Simon Loo is an impressive young investor who has managed to amass a large portfolio of properties in just a few years. But what would he do differently if he had his time over?
“Hindsight is a useful thing for investors. I’ve had a great run with property, and investing is something I’m incredibly passionate about, but that doesn’t mean I wouldn’t do things differently if I had my time over.
I have 11 properties, which I’ve managed to accrue over a period of five years. I started investing when I was 25, and looking back I have some regrets, or realisations, that I think other young investors could learn from.
My first regret? Quickly becoming risk-averse as a young investor. I was too quick to move on from Sydney. My two properties in Sydney are in West Ryde and Blacktown, but I trawled numerous suburbs along with them. I thought prices were prohibitive then, but this was pre-boom.
I live in Sydney, and I used to spend a lot of my spare time driving around to open houses in places that have now gone absolutely crazy in terms of price, but back when I was looking in 2009 the market was very flat, and it had been flat for quite a while.
So I was just a little bit wary of what I was looking at, and I was saying ‘no’ to a lot of properties that have now seen hundreds of thousands of dollars added to their price tag. So there’s some regret now in that I could have grown a larger portfolio in Sydney and capitalised better on the boom that we’ve just had.
My second regret was not researching my purchases effectively. I bought the two properties in Sydney and then I moved into Brisbane. I mainly buy for cash flow, and there just seemed to be better opportunities for cash flow in Brisbane at the time.
But the very first property I purchased in Queensland has turned out to be my worst performing property in the portfolio – for one particular reason. It was a villa in Woodridge, a suburb in Logan. I was attracted to the property by its incredible yields – it was yielding something like nine per cent. But I turned a blind eye on the body corporate fees, which are so exorbitant that they eat up most of that yield. That was a massive learning experience.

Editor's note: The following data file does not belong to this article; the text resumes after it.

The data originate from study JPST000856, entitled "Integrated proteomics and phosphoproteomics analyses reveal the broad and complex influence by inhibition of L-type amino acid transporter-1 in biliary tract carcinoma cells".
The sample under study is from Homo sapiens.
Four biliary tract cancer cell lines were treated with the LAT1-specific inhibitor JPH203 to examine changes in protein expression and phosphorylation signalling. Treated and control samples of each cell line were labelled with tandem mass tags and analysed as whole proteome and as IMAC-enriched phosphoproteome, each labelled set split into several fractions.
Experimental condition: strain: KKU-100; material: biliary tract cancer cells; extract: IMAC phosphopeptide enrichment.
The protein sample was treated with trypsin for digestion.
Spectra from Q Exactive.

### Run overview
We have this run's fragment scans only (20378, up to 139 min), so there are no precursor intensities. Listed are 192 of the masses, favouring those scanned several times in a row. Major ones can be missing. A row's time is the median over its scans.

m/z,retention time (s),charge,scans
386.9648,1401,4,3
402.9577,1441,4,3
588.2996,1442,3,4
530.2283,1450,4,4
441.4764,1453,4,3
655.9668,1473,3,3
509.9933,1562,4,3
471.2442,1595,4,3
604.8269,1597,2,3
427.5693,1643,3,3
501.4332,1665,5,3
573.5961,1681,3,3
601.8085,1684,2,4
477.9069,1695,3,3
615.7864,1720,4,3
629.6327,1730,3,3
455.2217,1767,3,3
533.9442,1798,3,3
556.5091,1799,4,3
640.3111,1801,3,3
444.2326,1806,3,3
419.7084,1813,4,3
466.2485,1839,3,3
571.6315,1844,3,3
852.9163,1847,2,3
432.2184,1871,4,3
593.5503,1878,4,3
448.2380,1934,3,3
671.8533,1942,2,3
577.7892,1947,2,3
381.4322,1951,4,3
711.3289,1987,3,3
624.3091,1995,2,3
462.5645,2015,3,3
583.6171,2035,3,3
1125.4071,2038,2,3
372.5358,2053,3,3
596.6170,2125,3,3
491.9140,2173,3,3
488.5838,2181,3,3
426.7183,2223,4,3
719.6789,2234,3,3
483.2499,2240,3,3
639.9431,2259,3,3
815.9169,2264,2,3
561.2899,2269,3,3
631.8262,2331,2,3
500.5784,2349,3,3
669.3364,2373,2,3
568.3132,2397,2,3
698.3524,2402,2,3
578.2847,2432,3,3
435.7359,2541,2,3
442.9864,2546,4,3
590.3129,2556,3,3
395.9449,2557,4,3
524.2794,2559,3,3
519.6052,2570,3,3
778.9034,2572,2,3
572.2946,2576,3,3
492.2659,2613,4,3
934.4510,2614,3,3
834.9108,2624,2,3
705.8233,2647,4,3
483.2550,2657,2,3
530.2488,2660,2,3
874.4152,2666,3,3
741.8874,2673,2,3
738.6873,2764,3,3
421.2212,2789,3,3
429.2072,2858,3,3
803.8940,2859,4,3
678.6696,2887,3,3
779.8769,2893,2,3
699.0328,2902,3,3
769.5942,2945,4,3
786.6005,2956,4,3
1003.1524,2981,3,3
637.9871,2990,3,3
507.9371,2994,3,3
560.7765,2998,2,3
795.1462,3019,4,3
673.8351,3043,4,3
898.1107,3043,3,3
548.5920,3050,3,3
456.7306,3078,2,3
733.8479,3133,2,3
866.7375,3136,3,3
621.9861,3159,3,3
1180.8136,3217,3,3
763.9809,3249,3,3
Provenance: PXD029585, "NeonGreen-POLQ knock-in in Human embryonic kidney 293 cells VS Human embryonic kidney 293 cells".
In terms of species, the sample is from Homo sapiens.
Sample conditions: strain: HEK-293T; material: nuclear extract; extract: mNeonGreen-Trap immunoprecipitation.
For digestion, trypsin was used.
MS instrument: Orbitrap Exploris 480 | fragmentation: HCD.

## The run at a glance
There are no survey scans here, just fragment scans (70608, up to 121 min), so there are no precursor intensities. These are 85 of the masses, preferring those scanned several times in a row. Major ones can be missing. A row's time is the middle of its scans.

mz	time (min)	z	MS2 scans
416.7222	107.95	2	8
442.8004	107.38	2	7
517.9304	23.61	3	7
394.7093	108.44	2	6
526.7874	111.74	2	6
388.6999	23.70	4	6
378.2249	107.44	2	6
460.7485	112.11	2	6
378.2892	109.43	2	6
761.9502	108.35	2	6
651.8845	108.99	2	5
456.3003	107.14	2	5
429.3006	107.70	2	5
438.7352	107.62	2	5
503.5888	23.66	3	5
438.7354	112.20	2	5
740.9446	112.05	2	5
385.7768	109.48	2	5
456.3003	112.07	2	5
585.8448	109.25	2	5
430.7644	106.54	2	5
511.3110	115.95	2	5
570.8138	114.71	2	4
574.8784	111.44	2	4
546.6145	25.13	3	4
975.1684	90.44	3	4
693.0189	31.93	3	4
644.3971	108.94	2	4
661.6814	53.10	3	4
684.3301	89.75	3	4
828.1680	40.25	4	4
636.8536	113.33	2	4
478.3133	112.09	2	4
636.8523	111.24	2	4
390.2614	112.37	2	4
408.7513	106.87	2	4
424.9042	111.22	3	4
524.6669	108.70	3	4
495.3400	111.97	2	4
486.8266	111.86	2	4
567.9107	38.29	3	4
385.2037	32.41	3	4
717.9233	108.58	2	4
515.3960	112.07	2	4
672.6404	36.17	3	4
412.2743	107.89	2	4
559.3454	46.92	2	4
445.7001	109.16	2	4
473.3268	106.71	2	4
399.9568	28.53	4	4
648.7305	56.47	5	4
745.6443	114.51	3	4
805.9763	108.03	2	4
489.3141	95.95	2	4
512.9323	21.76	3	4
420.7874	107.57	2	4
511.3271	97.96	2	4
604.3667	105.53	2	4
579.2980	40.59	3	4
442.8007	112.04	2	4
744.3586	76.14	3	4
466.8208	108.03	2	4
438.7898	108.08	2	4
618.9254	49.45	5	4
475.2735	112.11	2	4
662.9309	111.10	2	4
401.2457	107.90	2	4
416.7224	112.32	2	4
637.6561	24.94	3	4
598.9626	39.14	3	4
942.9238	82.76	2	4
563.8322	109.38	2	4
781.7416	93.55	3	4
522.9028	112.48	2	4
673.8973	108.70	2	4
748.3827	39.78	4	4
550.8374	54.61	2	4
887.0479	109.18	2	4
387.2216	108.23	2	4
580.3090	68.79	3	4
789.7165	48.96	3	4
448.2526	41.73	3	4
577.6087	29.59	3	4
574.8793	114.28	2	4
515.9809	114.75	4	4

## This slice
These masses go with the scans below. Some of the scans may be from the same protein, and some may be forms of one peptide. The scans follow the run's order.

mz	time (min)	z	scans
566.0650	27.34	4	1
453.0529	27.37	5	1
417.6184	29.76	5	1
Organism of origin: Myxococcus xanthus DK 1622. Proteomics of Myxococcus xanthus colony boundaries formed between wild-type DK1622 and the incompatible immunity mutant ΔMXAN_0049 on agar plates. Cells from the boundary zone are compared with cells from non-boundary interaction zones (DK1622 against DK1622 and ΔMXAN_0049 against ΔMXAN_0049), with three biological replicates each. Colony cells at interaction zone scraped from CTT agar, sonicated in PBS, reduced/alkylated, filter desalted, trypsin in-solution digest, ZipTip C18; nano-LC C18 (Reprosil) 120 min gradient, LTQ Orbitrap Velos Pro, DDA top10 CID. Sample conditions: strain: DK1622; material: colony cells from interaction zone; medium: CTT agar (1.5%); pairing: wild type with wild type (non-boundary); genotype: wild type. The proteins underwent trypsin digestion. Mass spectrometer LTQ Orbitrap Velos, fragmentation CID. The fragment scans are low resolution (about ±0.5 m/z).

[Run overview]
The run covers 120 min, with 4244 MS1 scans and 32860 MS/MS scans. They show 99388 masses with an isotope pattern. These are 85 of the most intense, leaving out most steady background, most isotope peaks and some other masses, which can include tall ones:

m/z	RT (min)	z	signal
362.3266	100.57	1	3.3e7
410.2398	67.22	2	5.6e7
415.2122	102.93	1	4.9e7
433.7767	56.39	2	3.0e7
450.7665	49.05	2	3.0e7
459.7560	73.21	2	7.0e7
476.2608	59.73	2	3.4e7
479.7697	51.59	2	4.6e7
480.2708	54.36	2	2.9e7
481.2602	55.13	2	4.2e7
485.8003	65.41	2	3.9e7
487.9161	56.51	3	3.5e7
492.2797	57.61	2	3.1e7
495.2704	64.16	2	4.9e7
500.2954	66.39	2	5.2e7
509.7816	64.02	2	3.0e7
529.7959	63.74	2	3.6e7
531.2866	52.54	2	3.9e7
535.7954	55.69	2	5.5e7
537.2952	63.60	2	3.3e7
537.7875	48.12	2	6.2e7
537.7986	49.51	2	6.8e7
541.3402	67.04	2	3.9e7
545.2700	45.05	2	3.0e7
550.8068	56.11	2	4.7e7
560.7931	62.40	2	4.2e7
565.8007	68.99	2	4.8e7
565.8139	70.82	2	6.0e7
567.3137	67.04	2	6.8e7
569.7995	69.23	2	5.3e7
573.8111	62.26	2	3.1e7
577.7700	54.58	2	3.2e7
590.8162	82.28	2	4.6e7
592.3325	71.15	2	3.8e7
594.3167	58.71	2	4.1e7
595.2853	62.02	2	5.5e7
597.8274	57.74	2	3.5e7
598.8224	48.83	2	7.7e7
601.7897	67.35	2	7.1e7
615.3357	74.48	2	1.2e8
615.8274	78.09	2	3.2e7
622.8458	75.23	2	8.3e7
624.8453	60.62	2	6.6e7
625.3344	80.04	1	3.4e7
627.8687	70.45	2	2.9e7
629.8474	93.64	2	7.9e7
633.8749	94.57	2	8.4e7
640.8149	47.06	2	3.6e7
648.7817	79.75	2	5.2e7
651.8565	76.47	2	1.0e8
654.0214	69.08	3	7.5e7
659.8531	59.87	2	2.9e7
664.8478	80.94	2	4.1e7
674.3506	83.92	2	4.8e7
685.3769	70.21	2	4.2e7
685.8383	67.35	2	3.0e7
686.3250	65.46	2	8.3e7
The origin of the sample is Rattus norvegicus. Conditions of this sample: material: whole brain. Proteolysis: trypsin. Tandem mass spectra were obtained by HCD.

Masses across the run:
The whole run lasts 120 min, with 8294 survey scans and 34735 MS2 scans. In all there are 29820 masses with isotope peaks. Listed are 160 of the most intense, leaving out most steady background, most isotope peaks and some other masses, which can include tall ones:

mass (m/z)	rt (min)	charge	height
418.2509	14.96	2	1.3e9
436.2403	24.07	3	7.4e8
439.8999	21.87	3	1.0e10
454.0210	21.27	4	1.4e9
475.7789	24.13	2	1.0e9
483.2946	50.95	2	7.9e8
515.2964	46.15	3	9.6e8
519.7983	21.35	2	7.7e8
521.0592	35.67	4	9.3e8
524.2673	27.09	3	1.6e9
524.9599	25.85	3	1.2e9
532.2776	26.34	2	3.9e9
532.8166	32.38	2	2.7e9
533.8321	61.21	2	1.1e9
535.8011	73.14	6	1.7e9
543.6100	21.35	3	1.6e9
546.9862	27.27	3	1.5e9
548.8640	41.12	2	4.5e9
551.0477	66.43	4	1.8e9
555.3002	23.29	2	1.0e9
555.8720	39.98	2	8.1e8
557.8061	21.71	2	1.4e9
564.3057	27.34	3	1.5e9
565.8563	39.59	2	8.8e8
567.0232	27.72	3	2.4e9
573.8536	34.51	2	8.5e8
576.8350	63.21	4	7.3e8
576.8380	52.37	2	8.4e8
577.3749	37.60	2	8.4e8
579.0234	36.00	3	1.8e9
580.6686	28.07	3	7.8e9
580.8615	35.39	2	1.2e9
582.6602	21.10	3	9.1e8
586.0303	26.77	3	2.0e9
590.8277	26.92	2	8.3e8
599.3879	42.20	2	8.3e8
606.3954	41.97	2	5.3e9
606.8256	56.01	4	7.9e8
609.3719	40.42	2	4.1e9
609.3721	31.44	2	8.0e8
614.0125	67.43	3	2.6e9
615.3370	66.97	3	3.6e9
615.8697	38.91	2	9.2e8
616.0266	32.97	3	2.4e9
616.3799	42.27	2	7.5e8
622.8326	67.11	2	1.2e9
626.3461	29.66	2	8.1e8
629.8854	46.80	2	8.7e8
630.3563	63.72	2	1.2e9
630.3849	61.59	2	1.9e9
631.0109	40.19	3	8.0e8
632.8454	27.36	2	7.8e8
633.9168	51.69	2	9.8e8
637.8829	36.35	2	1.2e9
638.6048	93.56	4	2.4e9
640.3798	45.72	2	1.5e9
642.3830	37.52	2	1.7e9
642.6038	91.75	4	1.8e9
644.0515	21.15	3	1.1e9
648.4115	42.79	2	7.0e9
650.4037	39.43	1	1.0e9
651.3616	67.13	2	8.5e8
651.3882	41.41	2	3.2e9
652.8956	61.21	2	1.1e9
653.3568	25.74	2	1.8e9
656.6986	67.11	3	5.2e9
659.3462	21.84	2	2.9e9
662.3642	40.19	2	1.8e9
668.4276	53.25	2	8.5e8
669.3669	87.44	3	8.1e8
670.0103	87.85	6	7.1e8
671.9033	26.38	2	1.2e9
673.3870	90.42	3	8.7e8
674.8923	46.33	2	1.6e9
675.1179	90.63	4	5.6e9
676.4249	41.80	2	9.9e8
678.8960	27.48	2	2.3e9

But my biggest regret?
Not starting earlier. I wasted a lot of time between finishing high school and getting started in investment. I always had an interest in property – I think every Australian does – but I didn't act on that interest for a long time. I struggled at school, study wise, and coming out of school I didn’t really know what to do.
I did go to uni, as per my parents’ wishes, but I came out of uni not really having a clue what to do. All the while I had an interest in property.
Things didn’t get any clearer until I finally decided to give in to my money-driven side. After wasting time in an underpaid industry with no chance of getting ahead financially, I ended up in sales jobs. It was then that I had the realisation that I really disliked the 9 to 5 mentality, and wanted to do something about setting myself free from it.
I finally discovered that property was an escape from that world, but, more importantly that I could use the 9 to 5 to fund a portfolio, so that I could eventually focus all of my attention on property. Working away at a sales job gets far easier when you know it’s what’s allowing you to purchase properties on the weekend. Finally, I had something I could focus my energy and passion on!
Even though 11 properties in five years seems like quite an achievement, there were periods of eight to nine months where I would do nothing, because I thought the market had reached its top or I’d made a bad purchase like the first Queensland one. That gets better with time, as you learn to refocus yourself and keep your eye on the prize, but starting earlier would almost certainly mean I’d have more than 11 properties by now.”